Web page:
“To be classed as small under the Companies Act, businesses have to satisfy any two out of three criteria, they should have turnover below £6.5m, total assets below £3.26m or an average of 50 employees, that entitles a company to file abbreviated accounts,” he said.
“The problem, until this new announcement, was that to take advantage of audit exemption, companies specifically had to meet both the turnover and assets test.
“The biggest losers tended to be farming companies and property companies, both of which typically have fewer employees, and lower turnover, but significant assets.
“Under the new rules, the eligibility for audit exemption is the same as that for being a small company, so many of these businesses will now qualify, as they can easily meet two out of the three criteria.
“The other key change is that subsidiary companies will be able to take audit exemption if their parent company guarantees all their debts. In theory this could mean some fairly chunky businesses not having an audit done, but in reality, I question how many parent companies will be prepared to give a guarantee.
“Plus, if the subsidiary is sizeable, the likelihood is that it will still need some form of audit work done to satisfy the requirements of the group auditors.
“Nevertheless there is no doubt that this represents a potentially significant reduction in red tape and hence cost for a number of businesses and is therefore to be welcomed.
Robert Colman, Howes Percival’s Corporate Finance partner, said he was keen to see the business banks plans bear fruit.
“These proposals build on a lot of what is happening organically in the market already,” he said.
“We already work with the likes of Handelsbanken in Norwich as well as the bigger banks.
“Our job is to help pull together the funding that local companies need, and that can also include introducing private equity houses and individual investors who may have specialist expertise in key sectors, which is one of Vince Cable’s points.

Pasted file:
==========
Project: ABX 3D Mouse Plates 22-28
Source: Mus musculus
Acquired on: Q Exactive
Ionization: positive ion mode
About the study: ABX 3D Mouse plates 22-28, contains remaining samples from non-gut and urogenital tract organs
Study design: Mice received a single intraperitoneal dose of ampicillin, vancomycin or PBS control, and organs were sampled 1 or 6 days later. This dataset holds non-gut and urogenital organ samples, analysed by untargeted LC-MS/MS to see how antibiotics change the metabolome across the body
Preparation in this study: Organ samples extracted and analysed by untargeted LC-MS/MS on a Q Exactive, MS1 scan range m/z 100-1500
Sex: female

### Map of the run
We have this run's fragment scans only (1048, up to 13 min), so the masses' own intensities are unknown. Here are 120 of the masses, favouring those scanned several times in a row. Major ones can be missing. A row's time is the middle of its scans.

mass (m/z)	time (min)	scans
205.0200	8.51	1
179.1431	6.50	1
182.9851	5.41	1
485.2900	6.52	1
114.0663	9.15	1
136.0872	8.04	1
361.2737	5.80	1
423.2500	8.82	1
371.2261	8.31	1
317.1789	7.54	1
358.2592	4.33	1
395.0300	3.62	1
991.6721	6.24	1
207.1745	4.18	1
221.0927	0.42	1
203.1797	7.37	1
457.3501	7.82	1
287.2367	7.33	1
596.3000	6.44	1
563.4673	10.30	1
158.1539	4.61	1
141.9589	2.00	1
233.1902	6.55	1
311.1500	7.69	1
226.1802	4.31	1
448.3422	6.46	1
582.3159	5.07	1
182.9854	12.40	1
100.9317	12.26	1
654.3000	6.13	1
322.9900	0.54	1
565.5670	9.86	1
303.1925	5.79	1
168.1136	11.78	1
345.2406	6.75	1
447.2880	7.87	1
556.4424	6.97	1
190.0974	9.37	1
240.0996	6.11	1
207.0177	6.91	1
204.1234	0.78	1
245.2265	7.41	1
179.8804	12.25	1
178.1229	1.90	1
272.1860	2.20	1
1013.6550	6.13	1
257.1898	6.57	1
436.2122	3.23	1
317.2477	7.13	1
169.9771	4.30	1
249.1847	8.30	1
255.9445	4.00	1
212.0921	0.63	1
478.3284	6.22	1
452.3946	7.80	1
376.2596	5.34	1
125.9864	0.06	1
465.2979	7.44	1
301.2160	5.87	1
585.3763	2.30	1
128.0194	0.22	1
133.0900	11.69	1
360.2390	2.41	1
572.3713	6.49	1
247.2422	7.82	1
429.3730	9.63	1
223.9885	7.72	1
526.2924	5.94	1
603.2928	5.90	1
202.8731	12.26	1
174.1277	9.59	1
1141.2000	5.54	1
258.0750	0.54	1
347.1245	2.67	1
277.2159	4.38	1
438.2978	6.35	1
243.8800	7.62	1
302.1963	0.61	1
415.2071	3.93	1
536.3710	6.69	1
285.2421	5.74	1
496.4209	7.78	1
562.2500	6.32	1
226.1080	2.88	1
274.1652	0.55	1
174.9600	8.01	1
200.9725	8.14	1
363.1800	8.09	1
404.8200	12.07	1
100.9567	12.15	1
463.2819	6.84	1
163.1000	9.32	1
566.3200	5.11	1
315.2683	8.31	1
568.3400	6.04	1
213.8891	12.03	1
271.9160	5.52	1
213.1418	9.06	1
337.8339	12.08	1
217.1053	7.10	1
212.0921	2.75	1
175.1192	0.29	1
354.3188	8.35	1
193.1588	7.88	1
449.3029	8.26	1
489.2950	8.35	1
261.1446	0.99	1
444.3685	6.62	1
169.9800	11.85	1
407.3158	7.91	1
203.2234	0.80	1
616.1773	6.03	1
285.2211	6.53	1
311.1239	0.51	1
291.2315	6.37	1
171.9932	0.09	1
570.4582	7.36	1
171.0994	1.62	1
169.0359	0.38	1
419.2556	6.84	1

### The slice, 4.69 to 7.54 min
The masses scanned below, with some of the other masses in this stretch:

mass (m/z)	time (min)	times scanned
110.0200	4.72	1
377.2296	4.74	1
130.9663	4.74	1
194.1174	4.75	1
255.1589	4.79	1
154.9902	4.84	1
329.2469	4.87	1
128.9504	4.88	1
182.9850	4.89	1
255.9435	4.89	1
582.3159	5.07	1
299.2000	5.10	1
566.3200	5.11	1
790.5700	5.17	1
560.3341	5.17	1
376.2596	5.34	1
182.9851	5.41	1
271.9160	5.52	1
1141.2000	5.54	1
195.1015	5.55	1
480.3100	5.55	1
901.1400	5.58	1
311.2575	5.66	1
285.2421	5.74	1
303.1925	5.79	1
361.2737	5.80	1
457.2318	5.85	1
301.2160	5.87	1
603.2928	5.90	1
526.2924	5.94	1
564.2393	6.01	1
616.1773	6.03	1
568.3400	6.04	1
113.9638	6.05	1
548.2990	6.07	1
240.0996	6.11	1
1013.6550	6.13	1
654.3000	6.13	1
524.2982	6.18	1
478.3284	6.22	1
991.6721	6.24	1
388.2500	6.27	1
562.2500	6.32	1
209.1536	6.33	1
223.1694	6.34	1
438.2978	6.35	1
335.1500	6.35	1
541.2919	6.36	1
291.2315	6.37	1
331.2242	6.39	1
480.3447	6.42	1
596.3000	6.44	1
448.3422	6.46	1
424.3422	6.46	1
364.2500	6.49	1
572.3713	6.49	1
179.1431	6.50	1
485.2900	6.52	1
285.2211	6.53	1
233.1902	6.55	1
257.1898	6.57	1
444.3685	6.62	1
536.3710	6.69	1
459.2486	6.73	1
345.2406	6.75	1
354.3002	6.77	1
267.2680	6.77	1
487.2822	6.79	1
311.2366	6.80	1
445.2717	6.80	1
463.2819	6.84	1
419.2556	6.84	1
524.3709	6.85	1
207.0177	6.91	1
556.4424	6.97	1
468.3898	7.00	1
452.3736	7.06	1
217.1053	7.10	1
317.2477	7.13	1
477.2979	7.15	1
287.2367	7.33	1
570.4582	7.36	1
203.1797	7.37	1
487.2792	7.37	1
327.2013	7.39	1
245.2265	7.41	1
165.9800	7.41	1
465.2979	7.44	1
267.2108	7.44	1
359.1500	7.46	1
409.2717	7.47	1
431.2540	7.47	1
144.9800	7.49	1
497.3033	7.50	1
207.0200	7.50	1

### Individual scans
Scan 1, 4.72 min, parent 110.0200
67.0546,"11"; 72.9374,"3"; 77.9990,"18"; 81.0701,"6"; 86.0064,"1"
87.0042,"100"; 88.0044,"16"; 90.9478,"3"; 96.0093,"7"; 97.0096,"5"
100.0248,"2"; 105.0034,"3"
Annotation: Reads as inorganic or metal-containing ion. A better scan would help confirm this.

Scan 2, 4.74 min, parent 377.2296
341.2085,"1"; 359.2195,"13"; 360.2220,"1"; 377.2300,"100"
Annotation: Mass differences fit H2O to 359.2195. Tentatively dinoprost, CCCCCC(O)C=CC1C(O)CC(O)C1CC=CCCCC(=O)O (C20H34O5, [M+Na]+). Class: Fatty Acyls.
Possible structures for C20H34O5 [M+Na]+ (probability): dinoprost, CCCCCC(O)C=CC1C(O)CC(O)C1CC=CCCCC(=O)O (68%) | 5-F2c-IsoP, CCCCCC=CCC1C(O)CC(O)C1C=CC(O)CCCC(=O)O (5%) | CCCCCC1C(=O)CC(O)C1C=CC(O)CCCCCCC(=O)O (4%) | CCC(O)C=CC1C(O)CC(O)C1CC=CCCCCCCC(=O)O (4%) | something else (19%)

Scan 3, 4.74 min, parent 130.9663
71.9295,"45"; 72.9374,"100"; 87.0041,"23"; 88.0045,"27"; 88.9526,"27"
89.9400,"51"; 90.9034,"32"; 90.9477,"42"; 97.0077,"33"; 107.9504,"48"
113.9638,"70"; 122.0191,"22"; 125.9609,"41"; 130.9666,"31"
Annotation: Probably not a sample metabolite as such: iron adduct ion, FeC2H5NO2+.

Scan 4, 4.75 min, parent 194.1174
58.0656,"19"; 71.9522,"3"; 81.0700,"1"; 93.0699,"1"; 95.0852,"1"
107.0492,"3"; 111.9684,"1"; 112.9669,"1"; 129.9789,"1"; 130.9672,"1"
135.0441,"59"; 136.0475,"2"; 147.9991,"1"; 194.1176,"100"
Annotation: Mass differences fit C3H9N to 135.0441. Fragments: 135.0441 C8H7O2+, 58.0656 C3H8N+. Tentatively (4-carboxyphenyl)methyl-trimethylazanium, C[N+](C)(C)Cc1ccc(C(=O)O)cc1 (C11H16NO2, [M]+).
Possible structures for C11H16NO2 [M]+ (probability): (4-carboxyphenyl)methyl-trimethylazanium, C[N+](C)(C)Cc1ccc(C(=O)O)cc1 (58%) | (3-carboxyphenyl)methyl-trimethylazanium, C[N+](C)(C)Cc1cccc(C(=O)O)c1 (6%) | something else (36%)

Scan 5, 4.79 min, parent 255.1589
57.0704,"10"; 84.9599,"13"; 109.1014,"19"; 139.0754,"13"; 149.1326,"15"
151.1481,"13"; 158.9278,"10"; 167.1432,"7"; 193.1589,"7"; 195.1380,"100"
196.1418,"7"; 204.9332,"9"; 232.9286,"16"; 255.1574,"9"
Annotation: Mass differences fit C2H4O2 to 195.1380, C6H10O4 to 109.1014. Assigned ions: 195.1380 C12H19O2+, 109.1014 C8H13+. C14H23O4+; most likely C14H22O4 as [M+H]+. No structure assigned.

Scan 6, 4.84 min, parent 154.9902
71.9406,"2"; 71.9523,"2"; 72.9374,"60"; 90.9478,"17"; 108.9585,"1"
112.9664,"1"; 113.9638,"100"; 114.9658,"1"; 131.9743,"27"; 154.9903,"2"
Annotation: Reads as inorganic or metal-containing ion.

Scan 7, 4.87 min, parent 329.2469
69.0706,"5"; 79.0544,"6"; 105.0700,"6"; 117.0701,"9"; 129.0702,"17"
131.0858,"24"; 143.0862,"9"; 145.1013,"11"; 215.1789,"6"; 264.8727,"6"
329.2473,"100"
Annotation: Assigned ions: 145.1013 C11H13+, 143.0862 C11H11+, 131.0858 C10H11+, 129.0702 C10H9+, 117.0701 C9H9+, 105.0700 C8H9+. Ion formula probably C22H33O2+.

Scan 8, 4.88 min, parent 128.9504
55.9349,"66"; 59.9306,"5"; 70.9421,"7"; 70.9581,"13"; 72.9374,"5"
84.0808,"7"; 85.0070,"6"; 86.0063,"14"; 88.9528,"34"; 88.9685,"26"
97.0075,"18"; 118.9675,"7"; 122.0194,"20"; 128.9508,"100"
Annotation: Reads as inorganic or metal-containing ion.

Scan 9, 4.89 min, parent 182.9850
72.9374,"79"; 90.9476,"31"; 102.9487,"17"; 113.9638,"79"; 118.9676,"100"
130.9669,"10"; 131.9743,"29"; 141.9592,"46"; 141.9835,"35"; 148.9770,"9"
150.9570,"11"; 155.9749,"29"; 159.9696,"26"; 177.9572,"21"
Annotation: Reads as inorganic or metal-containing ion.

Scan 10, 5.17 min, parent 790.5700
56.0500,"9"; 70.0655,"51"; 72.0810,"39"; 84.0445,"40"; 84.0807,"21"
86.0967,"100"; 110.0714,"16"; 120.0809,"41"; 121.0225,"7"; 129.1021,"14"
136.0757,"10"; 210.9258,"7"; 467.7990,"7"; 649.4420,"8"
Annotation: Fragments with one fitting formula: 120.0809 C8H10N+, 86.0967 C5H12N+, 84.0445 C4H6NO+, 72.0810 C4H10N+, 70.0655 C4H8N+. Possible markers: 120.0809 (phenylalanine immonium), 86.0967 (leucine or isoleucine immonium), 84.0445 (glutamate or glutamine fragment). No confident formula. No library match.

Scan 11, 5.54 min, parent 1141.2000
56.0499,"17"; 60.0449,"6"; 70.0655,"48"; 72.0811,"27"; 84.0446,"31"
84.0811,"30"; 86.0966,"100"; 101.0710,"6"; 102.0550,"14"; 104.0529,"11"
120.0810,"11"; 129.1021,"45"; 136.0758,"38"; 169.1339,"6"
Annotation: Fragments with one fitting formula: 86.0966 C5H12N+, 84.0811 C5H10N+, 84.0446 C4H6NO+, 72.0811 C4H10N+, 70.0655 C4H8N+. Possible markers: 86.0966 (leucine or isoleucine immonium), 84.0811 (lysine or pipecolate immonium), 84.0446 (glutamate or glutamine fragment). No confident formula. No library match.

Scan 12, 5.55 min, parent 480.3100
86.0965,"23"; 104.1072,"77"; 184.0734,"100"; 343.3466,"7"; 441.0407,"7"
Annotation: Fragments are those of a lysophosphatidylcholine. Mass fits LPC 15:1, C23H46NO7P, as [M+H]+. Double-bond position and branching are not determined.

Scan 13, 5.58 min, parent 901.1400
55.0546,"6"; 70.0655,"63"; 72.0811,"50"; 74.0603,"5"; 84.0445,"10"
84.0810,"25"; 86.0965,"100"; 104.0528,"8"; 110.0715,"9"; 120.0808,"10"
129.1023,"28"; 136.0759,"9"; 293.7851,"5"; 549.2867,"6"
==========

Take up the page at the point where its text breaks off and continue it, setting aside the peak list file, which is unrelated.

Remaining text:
“These private equity specialists are not only lending money but also providing their expertise, sometimes in exchange for a long term stake in the business, but not always. High growth businesses can benefit hugely from this approach.
“Companies still need to be working closely with their bank.
“Locally, the banks are still very much involved in most of the lending and the majority of the deals we’ve done recently have included bank financing.
“It is often the case that the bank just can’t provide the full amount that the business is after.
“So businesses have been quite creative already and have welcomed alternative solutions but they will certainly welcome further attempts to improve the flow of credit.”
Caroline Williams, chief executive of Norfolk Chamber, said: “Anything that makes life simpler for businesses has got to be good news.
“The problem is the sheer amount of regulations.
“Employment law is the biggest one and the one most businesses are worried about. As a small business you will always worry if you are getting it right, and that might stop you taking on that extra person.
“There’s a real fear factor, if you are worrying all the time about ticking boxes, that might stop you going out there and driving the business forward.”
A Norwich-based business which started as a “man with a van” operation is eyeing further expansion after seeing its predicted turnover increase from £6,000 to £340,000 within five years.